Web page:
Wednesday, November 5, 2008

"Bun-Head" Be Gone

How do you want to be known? A ballerina, a bun-head, a jazz dancer, or maybe just a dancer? Personally, I want to call my self simply a dancer. To me, the term dancer encompases being able to do all styles of dance. If dance is what you love, I think its important to have the drive and hunger to dive into all styles of dance whether it be Ballet, Modern, Jazz, Ballroom, African, Salsa, or Indian dance. In our generation, companies are diversifying their repertoire and their dancers each year. Ballet companies are no longer doing strictly classical ballets; they are taking in more modern/jazz style pieces. For example, top ballet companies such as New York City Ballet, Miami City Ballet, and American Ballet Theater have been doing contemporary works from Jerome Robbins and Twyla Tharp. On the flipside, modern companies such as Alvin Aiely, also do works that are very balletic in vocabulary and movement while also marinating a modern quality; for example the piece I am in right now, The Lark Ascending. As aspiring dancers, it is our job to become each and any role a choreographer asks us to be. Without the proper amount of exposure and technique and different styles of dance, you limit yourself to the endless opportunities available in the dance world.
Being able to adapt to all styles of dance is extremely important in being successful in the dance world. As students, it is in our best interest to absorb all types of dance that are available. Being strong in ballet, modern, and jazz can open so many doors to a dancer. Coming into SMU I was viewed as your typical “bun-head” a girl who was strong in ballet, but could not move like a jazz or modern dancer. As the year progressed I like to think that the stereotype on me changed. Second semester of freshman year when I got cast to be in Twyla Tharp’s, Octet, I felt well prepared stylistically because of my background in jazz. Although the piece was in pointe shoes and had a lot of ballet vocabulary, without the jazzy flavor the piece would not live up to the style of Twyla Tharp. We had to move both with a sense of being grounded and smooth, and at times had to move quickly with attitude and flare. Jazz influenced this movement so much in the sense that in a lot of the choreography your body was off center, you were off your leg, or low, or contracted. While in ballet you usually stay on top of the music and ride along the phrases, in jazz dance you learn to dance off the strong beats, you are given more freedom to syncopate and suspend movement, and you often ride the downbeat of the music. Typically, jazz dance has stronger and sharper movements with rolling hips and ungulated torsos. In classical ballet we are mostly upright and very clear. In jazz I feel that I have more freedom to make the dance my own instead of being bound in the confines of being upright and “correct” all the time as in ballet. Octet had a very down-to-earth pedestrian like feel to it. Without ever taking jazz, I do not think I could have ever adapted to the style of Tharp’s piece. I cannot imagine how awkward I would have felt when someone told me to do a hip roll and pop your pelvis forward without ever taking a jazz class! Absorbing the feel and essence of jazz dance is key in being a versatile dancer. To get a feel for Tharp’s jazzy style of dance check this out! Here is a piece of work from the Broadway musical Movin’ Out with choreography by Twyla Tharp.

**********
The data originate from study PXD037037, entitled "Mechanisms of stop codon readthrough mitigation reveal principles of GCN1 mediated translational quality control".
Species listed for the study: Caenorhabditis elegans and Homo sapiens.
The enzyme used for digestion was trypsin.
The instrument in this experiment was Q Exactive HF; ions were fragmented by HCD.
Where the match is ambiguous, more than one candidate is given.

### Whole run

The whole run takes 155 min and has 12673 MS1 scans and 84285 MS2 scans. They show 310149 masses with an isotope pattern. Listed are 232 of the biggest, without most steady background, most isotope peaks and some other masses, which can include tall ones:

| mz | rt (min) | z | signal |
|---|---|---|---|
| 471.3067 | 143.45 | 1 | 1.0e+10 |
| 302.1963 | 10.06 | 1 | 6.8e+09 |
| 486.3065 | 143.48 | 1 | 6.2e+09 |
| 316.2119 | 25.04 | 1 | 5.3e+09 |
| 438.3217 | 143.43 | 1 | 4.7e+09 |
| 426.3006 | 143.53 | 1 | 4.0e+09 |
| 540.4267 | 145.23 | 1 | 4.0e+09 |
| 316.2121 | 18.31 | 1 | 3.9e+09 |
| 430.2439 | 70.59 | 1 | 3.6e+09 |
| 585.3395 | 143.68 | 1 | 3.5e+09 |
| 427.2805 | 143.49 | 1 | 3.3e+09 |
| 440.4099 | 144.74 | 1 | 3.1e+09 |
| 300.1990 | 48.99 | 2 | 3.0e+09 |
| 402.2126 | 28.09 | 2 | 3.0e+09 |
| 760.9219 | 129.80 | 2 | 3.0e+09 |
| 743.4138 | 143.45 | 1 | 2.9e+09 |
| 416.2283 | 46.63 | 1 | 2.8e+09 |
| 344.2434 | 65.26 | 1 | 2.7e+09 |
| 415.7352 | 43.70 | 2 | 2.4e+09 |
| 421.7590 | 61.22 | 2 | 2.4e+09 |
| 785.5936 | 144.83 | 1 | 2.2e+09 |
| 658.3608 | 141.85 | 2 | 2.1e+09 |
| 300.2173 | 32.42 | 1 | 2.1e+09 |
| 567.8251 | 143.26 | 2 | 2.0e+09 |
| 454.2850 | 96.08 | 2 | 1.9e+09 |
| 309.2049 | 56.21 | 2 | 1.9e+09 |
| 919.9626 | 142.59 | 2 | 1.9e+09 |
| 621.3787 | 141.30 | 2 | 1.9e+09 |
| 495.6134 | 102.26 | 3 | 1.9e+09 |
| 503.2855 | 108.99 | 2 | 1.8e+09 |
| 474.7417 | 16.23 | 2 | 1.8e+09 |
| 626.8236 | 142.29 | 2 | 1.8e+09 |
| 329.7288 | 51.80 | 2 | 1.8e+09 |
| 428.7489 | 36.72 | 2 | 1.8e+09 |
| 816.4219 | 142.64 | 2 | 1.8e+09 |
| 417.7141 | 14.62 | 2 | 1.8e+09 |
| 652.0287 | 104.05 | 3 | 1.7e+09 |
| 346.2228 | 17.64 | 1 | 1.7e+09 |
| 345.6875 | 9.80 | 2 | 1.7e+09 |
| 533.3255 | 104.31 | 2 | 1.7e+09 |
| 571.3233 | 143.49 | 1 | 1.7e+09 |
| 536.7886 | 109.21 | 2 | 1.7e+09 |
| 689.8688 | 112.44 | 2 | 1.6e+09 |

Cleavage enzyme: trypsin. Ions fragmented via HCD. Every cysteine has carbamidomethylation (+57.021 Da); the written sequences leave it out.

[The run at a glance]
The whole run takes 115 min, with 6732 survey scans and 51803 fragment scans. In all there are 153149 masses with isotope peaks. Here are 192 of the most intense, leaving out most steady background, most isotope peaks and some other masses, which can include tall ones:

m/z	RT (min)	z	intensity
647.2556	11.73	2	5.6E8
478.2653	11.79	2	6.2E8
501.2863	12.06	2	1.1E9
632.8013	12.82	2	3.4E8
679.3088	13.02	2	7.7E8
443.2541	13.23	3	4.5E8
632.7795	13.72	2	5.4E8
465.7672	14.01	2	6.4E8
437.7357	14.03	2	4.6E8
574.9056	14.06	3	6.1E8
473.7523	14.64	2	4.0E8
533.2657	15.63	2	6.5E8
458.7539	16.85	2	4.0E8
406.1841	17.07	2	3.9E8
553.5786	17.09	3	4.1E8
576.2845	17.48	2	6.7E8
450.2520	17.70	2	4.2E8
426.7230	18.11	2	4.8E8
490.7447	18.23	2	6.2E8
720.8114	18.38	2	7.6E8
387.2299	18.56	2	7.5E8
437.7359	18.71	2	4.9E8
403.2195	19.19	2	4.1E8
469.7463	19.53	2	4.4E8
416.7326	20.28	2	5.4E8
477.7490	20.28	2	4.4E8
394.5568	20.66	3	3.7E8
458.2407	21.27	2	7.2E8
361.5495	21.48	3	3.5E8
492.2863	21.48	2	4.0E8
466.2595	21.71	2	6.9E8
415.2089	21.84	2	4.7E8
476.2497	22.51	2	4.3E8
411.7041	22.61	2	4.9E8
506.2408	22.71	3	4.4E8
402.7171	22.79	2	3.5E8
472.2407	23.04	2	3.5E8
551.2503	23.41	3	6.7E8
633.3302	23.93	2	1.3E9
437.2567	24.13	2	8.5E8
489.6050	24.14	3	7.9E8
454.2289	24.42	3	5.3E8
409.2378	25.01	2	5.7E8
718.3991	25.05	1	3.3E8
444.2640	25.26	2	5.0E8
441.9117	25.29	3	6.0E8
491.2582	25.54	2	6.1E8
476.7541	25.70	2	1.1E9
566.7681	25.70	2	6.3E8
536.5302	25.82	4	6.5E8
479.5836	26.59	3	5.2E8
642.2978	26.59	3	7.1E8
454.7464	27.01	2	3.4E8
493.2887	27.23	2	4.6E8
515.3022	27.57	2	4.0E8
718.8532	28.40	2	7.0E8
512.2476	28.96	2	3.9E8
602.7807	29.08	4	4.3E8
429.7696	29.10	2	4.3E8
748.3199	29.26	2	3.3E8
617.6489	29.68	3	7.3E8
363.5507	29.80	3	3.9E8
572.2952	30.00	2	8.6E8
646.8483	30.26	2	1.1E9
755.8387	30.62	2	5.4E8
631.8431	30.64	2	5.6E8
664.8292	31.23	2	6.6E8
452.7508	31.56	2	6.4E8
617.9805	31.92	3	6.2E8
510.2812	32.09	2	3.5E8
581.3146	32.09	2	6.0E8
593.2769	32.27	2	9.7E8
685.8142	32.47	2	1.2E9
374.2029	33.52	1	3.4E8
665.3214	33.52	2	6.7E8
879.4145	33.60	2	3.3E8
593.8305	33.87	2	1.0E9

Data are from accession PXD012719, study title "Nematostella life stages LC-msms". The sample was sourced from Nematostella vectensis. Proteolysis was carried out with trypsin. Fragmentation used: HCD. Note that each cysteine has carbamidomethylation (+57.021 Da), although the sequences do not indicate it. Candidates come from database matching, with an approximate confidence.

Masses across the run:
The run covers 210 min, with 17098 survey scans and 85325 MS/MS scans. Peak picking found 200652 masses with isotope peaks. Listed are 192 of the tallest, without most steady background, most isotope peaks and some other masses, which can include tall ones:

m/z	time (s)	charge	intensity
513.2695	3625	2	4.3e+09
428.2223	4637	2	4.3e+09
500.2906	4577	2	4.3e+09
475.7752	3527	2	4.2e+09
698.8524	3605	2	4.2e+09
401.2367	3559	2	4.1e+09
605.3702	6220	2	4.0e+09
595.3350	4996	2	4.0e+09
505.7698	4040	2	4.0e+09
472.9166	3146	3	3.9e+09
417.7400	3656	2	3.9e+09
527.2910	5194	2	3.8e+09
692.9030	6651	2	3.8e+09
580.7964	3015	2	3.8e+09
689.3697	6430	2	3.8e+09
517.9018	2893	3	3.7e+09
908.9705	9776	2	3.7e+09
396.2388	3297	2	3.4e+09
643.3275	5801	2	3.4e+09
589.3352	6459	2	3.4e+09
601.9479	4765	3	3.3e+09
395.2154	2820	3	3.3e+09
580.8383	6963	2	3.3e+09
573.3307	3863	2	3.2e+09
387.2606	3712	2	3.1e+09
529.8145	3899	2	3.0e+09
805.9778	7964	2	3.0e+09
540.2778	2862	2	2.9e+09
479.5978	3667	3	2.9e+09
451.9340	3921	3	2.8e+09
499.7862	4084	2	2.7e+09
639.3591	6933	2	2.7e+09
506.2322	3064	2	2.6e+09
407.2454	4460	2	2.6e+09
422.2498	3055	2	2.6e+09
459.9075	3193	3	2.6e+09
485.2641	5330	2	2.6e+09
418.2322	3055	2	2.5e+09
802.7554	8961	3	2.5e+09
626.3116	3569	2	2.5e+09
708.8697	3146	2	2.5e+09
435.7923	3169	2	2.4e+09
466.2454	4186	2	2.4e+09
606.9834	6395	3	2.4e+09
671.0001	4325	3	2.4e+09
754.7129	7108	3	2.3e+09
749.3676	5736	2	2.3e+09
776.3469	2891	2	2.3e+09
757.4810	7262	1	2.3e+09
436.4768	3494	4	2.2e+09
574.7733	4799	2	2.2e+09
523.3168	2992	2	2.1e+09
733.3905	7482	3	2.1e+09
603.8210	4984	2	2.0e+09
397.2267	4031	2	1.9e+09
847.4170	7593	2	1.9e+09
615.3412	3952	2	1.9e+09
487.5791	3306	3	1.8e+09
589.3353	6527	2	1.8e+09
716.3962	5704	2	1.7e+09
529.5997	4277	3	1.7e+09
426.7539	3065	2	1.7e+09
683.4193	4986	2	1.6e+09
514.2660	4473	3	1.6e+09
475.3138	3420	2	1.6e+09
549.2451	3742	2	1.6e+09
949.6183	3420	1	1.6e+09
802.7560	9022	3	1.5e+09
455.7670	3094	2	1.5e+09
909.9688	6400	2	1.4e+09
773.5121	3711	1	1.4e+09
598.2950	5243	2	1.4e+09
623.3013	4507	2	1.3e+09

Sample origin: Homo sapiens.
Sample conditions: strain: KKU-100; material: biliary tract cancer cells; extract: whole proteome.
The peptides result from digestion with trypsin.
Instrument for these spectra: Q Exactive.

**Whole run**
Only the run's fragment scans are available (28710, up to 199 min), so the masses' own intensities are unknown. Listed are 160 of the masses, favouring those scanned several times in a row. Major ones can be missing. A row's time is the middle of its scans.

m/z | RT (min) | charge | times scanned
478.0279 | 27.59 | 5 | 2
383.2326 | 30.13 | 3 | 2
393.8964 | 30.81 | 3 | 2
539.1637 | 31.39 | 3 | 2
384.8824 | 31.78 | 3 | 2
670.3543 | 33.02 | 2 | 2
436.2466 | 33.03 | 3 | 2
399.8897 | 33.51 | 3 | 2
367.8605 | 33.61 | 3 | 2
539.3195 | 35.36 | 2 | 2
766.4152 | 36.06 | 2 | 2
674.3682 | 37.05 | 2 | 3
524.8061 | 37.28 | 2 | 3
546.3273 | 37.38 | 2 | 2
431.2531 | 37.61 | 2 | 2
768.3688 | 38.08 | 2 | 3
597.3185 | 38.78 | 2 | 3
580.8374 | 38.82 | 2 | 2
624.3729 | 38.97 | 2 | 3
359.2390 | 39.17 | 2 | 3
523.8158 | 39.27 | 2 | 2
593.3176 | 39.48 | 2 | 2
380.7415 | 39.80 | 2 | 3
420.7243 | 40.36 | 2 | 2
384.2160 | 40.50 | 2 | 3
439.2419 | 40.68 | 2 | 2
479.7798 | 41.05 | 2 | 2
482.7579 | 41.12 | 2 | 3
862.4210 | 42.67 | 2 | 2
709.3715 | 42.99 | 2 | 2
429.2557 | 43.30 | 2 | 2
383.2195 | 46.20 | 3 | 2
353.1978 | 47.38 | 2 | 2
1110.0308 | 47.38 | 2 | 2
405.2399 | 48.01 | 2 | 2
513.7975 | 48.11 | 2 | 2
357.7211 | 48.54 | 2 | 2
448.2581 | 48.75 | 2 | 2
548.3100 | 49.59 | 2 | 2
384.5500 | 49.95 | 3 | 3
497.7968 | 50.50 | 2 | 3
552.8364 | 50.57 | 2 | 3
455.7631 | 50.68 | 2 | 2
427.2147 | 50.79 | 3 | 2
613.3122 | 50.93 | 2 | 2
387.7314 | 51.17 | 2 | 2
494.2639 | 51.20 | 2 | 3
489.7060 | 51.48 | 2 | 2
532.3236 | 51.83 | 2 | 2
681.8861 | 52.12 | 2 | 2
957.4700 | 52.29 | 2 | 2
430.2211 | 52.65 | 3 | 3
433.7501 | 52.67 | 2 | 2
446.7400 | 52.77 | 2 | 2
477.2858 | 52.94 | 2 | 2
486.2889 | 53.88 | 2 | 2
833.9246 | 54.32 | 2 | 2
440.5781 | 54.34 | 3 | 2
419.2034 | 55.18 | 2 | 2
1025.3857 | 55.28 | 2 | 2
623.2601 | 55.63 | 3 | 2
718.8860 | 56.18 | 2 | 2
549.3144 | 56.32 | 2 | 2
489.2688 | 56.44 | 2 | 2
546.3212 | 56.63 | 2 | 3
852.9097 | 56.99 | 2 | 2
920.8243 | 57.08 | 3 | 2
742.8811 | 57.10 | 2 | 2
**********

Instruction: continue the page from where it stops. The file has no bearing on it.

So, to all those ballet boys and girls out there, don’t give anyone a reason to call you merely a “bun-head”…get out there and try anything and everything that you can get your hands on! Being versatile is the only way to make it out in the dance world! :)

1 comment:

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